Fentanyl-related deaths have more than doubled from 2021-22 in Travis County, the latest medical examiner’s report shows.

The report—which analyzes fatalities in Travis County—found drug deaths increased among every group in 2022, particularly in Hispanic and Black communities and in women.

“Travis County is facing double the number of funerals, double the number of empty seats at the dinner table and double the number of families with more questions than answers,” Travis County Judge Andy Brown said at an April 26 news conference. “This is and this continues to be a significant threat to the public's health and safety. We're fighting an enemy who strikes at all and does not discriminate.”

Local and state action

Since Travis County declared drug deaths a public health crisis last year, officials have increased Narcan access by installing Narcan vending machines throughout the city and distributing the overdose reversal drug to local bars. The county also expanded education surrounding fentanyl and invested $350,000 in harm reduction efforts.

Looking ahead, Brown said the court is working on approving $750,000 in the fiscal year 2024 budget to create an overdose prevention fund, which will include recommendations from the Texas Harm Reduction Alliance—an organization that provides resources and education to people who use drugs.

There have been several moves to increase drug overdose awareness statewide, including Gov. Greg Abbott’s “One Pill Kills” campaign and a recent decision to distribute Narcan to law enforcement in every county in Texas.

Several bills to increase harm reduction tools are also moving through the legislative process, including House Bill 362, which would propose an exception to Texas paraphernalia law and legalize fentanyl test strips.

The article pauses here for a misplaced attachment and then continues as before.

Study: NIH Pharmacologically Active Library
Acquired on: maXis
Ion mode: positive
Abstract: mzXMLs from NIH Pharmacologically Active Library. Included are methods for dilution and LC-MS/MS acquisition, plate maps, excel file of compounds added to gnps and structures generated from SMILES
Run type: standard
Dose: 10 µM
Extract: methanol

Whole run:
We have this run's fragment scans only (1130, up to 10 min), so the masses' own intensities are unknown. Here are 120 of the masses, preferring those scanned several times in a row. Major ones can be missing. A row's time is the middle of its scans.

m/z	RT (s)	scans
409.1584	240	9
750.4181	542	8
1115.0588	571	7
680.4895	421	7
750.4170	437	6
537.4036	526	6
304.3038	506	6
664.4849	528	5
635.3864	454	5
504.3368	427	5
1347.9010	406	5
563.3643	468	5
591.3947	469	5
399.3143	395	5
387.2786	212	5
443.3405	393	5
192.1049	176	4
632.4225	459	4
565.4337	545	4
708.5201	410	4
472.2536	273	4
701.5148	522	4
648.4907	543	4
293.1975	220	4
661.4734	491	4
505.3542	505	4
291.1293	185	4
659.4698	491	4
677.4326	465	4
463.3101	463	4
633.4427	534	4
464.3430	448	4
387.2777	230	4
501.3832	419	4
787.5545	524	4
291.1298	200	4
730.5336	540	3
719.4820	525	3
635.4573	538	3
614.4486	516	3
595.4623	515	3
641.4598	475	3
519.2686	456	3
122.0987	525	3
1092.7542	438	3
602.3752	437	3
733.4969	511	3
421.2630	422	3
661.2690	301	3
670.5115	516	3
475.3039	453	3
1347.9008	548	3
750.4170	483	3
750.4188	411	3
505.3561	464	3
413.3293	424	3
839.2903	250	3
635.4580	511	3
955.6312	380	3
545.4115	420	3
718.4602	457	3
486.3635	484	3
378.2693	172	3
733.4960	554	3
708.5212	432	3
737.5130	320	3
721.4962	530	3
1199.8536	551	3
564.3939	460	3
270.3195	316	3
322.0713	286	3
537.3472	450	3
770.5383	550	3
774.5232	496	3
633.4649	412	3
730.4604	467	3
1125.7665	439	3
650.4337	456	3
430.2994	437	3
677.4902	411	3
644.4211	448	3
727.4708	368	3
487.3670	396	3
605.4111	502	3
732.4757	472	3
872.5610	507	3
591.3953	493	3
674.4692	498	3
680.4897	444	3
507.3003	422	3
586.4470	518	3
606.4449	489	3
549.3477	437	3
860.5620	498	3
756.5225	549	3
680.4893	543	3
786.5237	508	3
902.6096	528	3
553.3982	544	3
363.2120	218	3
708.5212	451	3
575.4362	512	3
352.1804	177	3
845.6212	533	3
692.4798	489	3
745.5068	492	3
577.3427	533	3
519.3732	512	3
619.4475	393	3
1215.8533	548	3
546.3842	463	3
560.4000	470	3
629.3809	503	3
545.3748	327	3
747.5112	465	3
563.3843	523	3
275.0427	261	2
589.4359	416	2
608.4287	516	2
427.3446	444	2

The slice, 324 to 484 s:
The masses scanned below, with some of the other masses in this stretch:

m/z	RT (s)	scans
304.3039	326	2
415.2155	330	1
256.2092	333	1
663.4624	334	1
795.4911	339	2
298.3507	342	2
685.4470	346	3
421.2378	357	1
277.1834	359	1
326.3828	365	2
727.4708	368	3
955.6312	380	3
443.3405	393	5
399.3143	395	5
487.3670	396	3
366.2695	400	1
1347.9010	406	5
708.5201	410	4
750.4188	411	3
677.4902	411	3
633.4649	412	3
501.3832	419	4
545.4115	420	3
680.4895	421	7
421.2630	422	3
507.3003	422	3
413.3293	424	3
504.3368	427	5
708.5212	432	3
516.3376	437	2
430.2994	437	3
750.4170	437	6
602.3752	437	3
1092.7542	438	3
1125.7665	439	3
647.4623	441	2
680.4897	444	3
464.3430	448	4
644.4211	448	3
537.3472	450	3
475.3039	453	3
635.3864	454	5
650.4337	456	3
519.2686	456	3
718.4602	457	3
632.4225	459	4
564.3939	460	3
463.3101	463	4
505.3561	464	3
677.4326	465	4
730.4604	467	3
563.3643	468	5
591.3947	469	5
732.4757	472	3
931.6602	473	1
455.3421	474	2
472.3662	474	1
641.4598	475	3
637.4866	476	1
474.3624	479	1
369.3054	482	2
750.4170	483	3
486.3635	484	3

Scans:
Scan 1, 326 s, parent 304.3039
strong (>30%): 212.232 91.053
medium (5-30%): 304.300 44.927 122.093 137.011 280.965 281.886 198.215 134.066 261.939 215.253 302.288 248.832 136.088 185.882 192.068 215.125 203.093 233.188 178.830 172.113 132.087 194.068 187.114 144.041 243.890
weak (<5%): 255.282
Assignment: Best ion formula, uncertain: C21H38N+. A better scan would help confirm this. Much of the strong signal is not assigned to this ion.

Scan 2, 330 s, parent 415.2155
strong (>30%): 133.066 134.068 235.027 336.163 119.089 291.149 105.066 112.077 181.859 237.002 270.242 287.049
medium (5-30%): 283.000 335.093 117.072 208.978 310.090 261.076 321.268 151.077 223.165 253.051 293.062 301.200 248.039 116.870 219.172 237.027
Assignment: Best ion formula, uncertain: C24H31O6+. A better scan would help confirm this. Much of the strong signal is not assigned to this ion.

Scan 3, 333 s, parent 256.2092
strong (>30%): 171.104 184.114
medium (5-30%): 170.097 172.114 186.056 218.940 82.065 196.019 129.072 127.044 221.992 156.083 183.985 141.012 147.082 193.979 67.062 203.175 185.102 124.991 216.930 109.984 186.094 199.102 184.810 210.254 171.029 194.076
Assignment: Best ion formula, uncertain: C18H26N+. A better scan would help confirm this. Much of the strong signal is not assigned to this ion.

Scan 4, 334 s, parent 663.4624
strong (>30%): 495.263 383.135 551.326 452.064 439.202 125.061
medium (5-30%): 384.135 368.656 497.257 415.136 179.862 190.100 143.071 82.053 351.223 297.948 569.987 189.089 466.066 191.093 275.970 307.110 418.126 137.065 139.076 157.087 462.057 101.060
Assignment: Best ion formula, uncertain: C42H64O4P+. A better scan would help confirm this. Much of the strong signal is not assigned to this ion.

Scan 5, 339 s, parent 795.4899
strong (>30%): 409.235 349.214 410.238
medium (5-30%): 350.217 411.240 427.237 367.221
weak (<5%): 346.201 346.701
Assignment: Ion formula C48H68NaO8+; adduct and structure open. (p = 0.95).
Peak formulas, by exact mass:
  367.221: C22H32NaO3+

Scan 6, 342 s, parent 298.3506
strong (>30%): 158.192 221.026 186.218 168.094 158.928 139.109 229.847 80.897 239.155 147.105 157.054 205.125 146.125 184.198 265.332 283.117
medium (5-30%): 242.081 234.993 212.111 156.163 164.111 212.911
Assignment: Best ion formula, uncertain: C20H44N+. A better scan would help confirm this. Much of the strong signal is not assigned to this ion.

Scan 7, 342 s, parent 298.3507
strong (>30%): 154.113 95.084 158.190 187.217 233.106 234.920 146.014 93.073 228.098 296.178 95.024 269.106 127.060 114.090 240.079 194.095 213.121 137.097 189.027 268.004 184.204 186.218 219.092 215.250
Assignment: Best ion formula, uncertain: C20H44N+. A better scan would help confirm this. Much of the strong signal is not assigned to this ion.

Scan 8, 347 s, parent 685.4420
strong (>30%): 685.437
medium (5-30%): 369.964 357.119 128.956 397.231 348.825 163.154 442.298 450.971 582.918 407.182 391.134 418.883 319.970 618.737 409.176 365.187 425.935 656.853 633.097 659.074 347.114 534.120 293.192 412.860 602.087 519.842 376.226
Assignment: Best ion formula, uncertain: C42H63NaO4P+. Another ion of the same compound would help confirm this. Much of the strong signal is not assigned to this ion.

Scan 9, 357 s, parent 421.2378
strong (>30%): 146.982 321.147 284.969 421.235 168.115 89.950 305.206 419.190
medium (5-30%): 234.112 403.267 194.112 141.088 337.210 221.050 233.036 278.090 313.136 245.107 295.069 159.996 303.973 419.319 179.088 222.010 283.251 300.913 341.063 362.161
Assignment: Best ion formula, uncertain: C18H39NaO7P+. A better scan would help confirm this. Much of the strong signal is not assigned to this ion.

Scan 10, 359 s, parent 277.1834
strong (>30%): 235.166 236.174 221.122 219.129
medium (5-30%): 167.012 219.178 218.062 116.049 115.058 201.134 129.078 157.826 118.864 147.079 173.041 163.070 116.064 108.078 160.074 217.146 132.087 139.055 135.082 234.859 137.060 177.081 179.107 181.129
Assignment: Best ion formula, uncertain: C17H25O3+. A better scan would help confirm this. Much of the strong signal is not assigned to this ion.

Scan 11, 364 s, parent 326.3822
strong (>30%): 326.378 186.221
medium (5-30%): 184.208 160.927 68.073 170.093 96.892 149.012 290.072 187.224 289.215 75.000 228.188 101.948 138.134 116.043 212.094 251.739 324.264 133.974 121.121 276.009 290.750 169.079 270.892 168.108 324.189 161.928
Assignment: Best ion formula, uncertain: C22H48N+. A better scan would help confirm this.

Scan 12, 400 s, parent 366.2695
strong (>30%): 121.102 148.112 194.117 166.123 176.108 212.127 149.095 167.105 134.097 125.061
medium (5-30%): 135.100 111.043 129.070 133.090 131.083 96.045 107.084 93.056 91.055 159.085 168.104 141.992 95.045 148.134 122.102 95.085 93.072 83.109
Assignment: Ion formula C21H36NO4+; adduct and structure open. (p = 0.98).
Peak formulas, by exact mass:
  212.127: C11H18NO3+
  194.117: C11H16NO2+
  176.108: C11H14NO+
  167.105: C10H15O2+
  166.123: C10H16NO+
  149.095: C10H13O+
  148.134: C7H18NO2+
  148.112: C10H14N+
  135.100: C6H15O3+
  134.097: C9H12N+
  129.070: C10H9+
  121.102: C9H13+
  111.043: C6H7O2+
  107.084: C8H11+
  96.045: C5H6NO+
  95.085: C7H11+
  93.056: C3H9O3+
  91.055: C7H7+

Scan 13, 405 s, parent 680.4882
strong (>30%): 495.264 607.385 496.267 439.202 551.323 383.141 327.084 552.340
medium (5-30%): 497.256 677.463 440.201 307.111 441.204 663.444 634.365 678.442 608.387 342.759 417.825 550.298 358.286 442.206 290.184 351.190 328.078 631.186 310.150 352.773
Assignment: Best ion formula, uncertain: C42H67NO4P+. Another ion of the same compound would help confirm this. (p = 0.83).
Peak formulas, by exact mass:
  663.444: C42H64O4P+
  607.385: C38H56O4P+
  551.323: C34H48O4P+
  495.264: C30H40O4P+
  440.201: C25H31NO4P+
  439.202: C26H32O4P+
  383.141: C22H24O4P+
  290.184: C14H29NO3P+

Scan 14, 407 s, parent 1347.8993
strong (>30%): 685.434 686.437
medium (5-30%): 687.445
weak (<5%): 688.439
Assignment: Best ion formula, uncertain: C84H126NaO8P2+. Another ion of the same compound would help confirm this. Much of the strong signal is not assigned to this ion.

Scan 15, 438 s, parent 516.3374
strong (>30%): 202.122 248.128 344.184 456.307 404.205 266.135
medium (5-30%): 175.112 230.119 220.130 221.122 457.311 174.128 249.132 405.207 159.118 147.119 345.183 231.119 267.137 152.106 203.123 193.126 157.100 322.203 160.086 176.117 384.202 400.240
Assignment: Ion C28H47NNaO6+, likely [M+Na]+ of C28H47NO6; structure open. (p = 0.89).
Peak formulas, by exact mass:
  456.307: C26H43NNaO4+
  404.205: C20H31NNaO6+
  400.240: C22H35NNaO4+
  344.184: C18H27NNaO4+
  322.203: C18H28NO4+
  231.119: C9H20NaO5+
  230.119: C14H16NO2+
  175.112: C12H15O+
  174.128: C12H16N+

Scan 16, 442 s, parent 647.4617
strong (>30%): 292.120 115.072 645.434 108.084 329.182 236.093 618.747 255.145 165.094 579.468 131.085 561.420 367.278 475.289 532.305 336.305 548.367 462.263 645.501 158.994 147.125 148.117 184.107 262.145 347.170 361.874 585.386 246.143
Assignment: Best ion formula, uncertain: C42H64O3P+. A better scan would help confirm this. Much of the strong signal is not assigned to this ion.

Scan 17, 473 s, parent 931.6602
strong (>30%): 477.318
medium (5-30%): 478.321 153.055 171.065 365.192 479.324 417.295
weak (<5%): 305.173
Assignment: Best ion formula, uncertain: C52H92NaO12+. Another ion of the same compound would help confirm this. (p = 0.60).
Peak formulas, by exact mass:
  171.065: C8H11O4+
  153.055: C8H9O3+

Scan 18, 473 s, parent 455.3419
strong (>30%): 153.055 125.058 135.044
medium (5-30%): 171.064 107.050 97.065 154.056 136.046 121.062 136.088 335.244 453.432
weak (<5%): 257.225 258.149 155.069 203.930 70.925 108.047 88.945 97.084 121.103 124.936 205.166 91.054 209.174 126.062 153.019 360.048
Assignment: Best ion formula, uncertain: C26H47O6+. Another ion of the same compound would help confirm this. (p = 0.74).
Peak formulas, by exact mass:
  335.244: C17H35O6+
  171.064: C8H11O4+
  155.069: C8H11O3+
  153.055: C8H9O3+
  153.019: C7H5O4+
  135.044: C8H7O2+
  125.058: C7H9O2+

Manufacturing and possessing fentanyl test strips are prohibited by the law. Manufacturing test strips is punishable with up to $4,000 in fines or a year of jail time, and possession entails fines up to $500.

The bill was passed overwhelmingly by the House in early April and is waiting to be taken up by the Senate.

What they’re saying

Travis County Medical Examiner Keith Pinckard said the drug crisis is not unique to Austin as the prevalence of fentanyl has increased throughout the country.

Members of the THRA and Community for Recovery said increasing harm reduction tools, such as Narcan, fentanyl test strips and peer support services, is key to lowering the number of drug deaths in the county, as about 500 deaths were prevented—just through the THRA—by having Narcan accessible in 2022.

“I'm devastated and angry about the numbers that we're discussing today,” THRA co-Executive Director Cate Graziani said. “We have been sounding the alarm on overdose deaths and fentanyl for many years and calling on public health strategies to fight these deaths. And I'm angry because every overdose is preventable with information that's rooted in harm reduction that goes beyond a ‘One Pill Kills’ message.”

2022 medical examiner report findings
  • 417 people accidentally overdosed in Travis County in 2022, up from 308 in 2021.
  • Accidental drug deaths related to methamphetamine, cocaine and fentanyl all increased each year since 2019.
  • Fentanyl-related overdoses are surging the most in the county, from 118 in 2021 to 245 in 2022.
Demographic breakdown
  • The number of women who died of an accidental fentanyl related overdose increased 191% from 24 in 2021 to 70 in 2022.
  • People ages 31-40 had the highest number of fatal overdoses in 2022.
  • The number of Black people who died of an accidental fentanyl-related overdose increased by 460% from five in 2021 to 28 in 2022.
  • The number of Hispanic people who died of an accidental fentanyl related overdose increased by 247% from 19 in 2021 to 66 in 2022.